Rise From Rock Bottom

5 Things To Do Instead of Committing Suicide

This post may contain affiliate links. Please read my disclosure for more info.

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I recently shared my full debt story on Chain of Wealth Podcast. This interview inspired me to create this series. Rise From Rock Bottom tells every story from my failure years - and how I overcame it.


There was a bridge. 

I would pass it every day after leaving my luxury apartment, in my high end car. It overlooked the highway and busy cars filled the streets at all hours of the night.

And every day I would think to myself... "I wish I could just jump off."

My life had become something that only looked beautiful on the outside. I continued the charade with my delightful smile and playful demeanor. (I mean... I couldn't let anyone know how I was really feeling. It was unpleasant.)

Day after day, my daydreams would get more vivid until I could see myself walking around the gate and sitting on the edge of the bridge. My fingers would tremble when I grabbed the rusted iron and pull myself up. I would cry and think about my family while looking down at the busy highway below until I could muster up enough strength to...

jump.

That wan't an easy time for me (and to be honest it's pretty difficult to admit now) but I know it's a reality for many people. 

I didn't understand why I was suffering or what my life had become. I was broke. I couldn't afford to feed myself. I was a slave to my bills.

I believed there was no way out. 

I tried talking to a psychologist because I wanted to talk to someone that wouldn't judge me. On the first visit, I felt like she was judging me. I walked though my painful story (the parts I don't tell my friends about). I fought back tears and choked on my words but I got everything out.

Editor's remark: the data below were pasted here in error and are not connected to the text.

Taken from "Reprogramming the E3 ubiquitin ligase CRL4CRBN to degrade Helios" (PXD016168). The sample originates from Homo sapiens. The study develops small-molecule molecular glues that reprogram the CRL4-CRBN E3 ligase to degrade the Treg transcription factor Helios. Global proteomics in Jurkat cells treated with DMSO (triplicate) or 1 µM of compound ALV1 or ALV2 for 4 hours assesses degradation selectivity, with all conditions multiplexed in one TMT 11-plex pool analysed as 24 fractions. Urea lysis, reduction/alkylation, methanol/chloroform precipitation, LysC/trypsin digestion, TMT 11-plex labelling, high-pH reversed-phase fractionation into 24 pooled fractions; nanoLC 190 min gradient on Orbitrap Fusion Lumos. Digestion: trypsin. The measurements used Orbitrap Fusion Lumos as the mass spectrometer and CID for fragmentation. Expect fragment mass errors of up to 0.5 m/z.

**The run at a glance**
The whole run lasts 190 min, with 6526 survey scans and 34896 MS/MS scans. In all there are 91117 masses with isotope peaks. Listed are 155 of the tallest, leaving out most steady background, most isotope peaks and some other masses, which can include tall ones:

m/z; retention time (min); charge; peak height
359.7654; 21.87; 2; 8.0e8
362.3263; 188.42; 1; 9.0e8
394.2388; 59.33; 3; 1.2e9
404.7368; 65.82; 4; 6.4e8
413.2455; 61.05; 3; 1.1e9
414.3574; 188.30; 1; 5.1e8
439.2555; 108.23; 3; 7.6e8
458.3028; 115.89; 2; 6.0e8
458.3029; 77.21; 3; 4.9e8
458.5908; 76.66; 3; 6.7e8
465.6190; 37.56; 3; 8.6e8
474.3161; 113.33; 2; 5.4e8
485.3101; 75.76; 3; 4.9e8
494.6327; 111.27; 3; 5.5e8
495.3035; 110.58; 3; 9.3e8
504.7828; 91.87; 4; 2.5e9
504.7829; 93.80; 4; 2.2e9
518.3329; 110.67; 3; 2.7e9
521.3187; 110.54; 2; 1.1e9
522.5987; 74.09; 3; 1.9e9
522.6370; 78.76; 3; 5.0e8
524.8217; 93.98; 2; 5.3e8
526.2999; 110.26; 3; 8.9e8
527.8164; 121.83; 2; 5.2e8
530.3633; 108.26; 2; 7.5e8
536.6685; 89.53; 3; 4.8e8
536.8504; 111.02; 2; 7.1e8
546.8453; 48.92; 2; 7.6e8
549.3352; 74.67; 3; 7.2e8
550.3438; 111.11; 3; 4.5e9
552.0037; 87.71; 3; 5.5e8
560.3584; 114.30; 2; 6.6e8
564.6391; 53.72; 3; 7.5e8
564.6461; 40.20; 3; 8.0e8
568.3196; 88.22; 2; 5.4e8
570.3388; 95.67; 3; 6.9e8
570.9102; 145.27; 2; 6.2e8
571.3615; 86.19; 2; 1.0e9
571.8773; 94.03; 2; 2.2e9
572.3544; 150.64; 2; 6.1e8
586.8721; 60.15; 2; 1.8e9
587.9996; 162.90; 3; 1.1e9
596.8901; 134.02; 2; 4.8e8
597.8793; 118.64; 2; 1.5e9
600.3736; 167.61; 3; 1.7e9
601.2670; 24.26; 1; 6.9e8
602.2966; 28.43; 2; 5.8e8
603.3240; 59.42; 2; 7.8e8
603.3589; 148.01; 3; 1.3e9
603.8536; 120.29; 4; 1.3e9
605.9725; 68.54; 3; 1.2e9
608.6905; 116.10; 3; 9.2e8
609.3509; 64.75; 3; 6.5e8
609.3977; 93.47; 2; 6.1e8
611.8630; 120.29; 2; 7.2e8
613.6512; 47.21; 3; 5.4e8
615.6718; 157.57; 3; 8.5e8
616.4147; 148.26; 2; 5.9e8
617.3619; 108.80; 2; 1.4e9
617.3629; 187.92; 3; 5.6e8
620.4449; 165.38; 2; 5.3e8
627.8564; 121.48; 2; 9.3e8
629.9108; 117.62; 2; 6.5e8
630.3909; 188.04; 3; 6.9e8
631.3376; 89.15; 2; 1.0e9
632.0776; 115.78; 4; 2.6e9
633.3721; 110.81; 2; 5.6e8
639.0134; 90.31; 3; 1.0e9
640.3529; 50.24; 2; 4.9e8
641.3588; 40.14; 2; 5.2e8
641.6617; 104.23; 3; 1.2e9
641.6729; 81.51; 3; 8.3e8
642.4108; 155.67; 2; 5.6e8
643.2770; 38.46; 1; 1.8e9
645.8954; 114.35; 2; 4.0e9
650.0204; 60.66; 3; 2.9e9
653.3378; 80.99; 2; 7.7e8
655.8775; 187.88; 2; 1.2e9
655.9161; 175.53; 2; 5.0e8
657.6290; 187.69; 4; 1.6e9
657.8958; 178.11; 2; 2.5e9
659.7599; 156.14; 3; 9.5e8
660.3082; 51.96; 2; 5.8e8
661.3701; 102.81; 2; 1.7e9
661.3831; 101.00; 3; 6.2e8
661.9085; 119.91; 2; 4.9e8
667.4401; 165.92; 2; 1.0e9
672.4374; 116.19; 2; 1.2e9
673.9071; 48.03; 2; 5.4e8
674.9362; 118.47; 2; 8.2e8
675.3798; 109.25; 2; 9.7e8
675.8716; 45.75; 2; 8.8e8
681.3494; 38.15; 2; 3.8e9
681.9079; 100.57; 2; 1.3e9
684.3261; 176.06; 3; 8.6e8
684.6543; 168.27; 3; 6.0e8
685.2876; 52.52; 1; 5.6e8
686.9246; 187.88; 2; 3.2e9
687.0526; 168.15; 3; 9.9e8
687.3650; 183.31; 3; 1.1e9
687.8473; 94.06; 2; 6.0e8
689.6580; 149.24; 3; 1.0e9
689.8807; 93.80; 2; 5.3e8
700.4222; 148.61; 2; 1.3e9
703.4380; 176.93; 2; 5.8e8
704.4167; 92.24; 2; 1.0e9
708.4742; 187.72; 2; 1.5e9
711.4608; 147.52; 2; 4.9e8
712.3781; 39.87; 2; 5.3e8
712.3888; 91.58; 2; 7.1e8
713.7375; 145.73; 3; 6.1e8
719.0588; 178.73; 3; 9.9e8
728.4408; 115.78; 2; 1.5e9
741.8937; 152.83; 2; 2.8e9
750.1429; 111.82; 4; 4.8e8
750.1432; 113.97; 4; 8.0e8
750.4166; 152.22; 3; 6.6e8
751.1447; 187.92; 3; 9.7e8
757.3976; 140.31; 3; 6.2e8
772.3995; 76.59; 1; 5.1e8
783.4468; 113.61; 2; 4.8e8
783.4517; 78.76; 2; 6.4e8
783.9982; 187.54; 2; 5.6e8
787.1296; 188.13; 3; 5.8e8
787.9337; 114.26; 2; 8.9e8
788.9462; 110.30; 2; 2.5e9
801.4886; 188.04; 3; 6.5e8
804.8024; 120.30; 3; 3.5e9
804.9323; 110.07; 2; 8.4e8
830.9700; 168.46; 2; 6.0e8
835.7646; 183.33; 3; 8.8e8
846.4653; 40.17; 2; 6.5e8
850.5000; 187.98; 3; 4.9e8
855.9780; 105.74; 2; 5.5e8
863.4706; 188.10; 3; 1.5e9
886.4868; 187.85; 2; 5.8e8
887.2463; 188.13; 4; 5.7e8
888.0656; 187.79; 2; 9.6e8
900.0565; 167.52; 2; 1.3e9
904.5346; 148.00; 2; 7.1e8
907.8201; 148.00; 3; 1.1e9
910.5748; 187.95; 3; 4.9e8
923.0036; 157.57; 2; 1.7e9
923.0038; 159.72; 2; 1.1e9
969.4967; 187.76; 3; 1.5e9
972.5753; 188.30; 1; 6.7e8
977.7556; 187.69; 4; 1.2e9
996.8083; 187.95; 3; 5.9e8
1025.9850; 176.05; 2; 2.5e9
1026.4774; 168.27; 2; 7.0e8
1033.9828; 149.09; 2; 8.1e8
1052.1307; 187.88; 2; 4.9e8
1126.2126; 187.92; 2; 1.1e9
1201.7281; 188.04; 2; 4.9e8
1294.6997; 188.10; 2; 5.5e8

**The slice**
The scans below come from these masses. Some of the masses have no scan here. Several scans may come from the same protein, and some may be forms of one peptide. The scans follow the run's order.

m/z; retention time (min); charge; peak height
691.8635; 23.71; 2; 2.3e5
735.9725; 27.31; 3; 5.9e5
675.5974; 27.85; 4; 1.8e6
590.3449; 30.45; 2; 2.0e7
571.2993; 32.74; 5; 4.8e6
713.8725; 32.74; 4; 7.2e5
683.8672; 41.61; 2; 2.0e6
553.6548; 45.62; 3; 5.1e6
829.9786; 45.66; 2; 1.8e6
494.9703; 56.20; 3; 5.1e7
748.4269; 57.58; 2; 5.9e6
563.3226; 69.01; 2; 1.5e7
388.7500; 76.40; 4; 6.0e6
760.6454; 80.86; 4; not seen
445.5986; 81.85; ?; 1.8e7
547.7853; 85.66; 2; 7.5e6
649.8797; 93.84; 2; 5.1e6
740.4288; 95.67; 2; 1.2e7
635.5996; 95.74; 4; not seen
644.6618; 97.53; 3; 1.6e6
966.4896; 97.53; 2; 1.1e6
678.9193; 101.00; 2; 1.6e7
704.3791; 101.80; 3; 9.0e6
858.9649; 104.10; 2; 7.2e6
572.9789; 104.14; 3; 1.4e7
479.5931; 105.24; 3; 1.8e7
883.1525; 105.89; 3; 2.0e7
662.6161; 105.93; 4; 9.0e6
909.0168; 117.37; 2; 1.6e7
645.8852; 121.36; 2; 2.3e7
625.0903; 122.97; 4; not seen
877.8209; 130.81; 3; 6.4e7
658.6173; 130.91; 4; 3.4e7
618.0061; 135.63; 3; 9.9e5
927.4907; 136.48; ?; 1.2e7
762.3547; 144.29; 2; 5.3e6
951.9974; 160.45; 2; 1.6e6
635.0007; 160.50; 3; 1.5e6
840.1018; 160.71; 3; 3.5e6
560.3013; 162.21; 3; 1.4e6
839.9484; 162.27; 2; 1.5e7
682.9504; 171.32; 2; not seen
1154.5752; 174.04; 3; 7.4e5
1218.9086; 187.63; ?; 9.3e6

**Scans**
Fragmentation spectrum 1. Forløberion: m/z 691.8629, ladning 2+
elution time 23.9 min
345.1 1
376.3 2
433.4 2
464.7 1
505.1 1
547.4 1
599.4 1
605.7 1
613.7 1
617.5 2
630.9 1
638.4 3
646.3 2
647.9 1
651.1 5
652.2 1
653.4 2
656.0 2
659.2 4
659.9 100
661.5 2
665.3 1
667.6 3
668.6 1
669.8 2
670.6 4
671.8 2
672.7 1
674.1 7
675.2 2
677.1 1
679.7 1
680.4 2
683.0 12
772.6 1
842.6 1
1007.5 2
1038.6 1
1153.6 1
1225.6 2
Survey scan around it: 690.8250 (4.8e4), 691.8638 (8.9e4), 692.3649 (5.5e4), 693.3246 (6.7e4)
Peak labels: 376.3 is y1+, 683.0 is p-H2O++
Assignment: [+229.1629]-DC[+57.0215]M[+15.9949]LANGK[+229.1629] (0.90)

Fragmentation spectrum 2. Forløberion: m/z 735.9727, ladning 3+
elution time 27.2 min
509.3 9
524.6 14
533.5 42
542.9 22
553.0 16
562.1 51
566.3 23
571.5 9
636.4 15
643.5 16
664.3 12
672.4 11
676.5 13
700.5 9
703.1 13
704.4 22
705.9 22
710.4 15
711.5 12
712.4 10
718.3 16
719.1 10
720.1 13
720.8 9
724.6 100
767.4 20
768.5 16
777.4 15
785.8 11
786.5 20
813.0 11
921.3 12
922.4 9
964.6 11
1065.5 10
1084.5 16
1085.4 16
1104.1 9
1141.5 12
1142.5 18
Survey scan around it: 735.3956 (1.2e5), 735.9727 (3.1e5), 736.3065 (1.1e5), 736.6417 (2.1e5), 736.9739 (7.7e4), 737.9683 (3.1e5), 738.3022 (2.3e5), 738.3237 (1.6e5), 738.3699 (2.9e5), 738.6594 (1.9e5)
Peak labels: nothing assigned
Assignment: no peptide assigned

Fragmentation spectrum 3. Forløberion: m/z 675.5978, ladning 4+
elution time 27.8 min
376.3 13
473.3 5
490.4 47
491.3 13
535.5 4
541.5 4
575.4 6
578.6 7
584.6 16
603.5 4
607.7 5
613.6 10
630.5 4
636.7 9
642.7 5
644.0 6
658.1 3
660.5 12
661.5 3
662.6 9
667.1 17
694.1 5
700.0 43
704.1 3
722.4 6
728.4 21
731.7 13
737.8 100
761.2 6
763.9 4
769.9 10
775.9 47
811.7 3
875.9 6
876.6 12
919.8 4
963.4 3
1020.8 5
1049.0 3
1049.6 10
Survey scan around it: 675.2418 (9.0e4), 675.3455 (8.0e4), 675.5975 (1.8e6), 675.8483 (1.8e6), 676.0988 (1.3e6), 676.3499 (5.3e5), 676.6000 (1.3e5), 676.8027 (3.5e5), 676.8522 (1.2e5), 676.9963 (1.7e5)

Afterwards, her first question to me was "Do you want to hurt your daughter?"

HOW IN THE WORLD DID YOU GET THAT FROM ANYTHING I SAID. #Facepalm

She continued. I smiled. I nodded.  (Mostly because I was paying for the full hour.) I left her office believing that I must be beyond help. 

This time in my life was difficult, but there was a few things that were actually helpful for me to regain my strength and want to live again.  

 

Disclaimer: I'm not a licensed therapist (or even close). I'm just someone sharing my story on the internet and hoping I help someone. If you feel you are in crisis, please call the National Suicide Prevention Lifeline. It is a free, 24-hour hotline, at 1.800.273.TALK (8255).

 

Call Your Friends

The only times I would get depressed (or feel like dying) would be when I was stuck in my head. I would spend my time scolding myself. 

"How could you be so stupid!" 

 

Other times, I was genuinely confused.

"How did you get here?" 

 

I felt helpless.

"You'll never get out of this."

 

I felt unworthy.

"You're too stupid. You're useless. You're lazy."

 

I started to call my friends whenever I got a second alone. Even if I was in tears, it was nice to hear a friendly voice to push out internal one. 

It was a distraction from my own thoughts but I believe it was the right way to go for me. 

 

Visit Family

Family has a way of making you feel warm inside - even if you don't know what to do with your life.

During that time, I had a standing date with my grandmother. I would go to my moms house every Sunday and my grandmother and I would find something to watch together. She'd make dinner and I'd sit with my her and watch whatever she'd chosen for that week. 

At one point, we found a series to enjoy together that came on Sunday nights so we'd spend time before and after the show speculating about what would happen next. 

In those times, I could only think about how much fun I was having - and how much I appreciated those moments with my grandmother. 

 

Take melatonin to fall asleep

Melatonin is a hormone that helps your body regulate sleep. (I stole this legit definition from WebMD. I, on the other hand, heard it on a podcast and was willing to try anything.)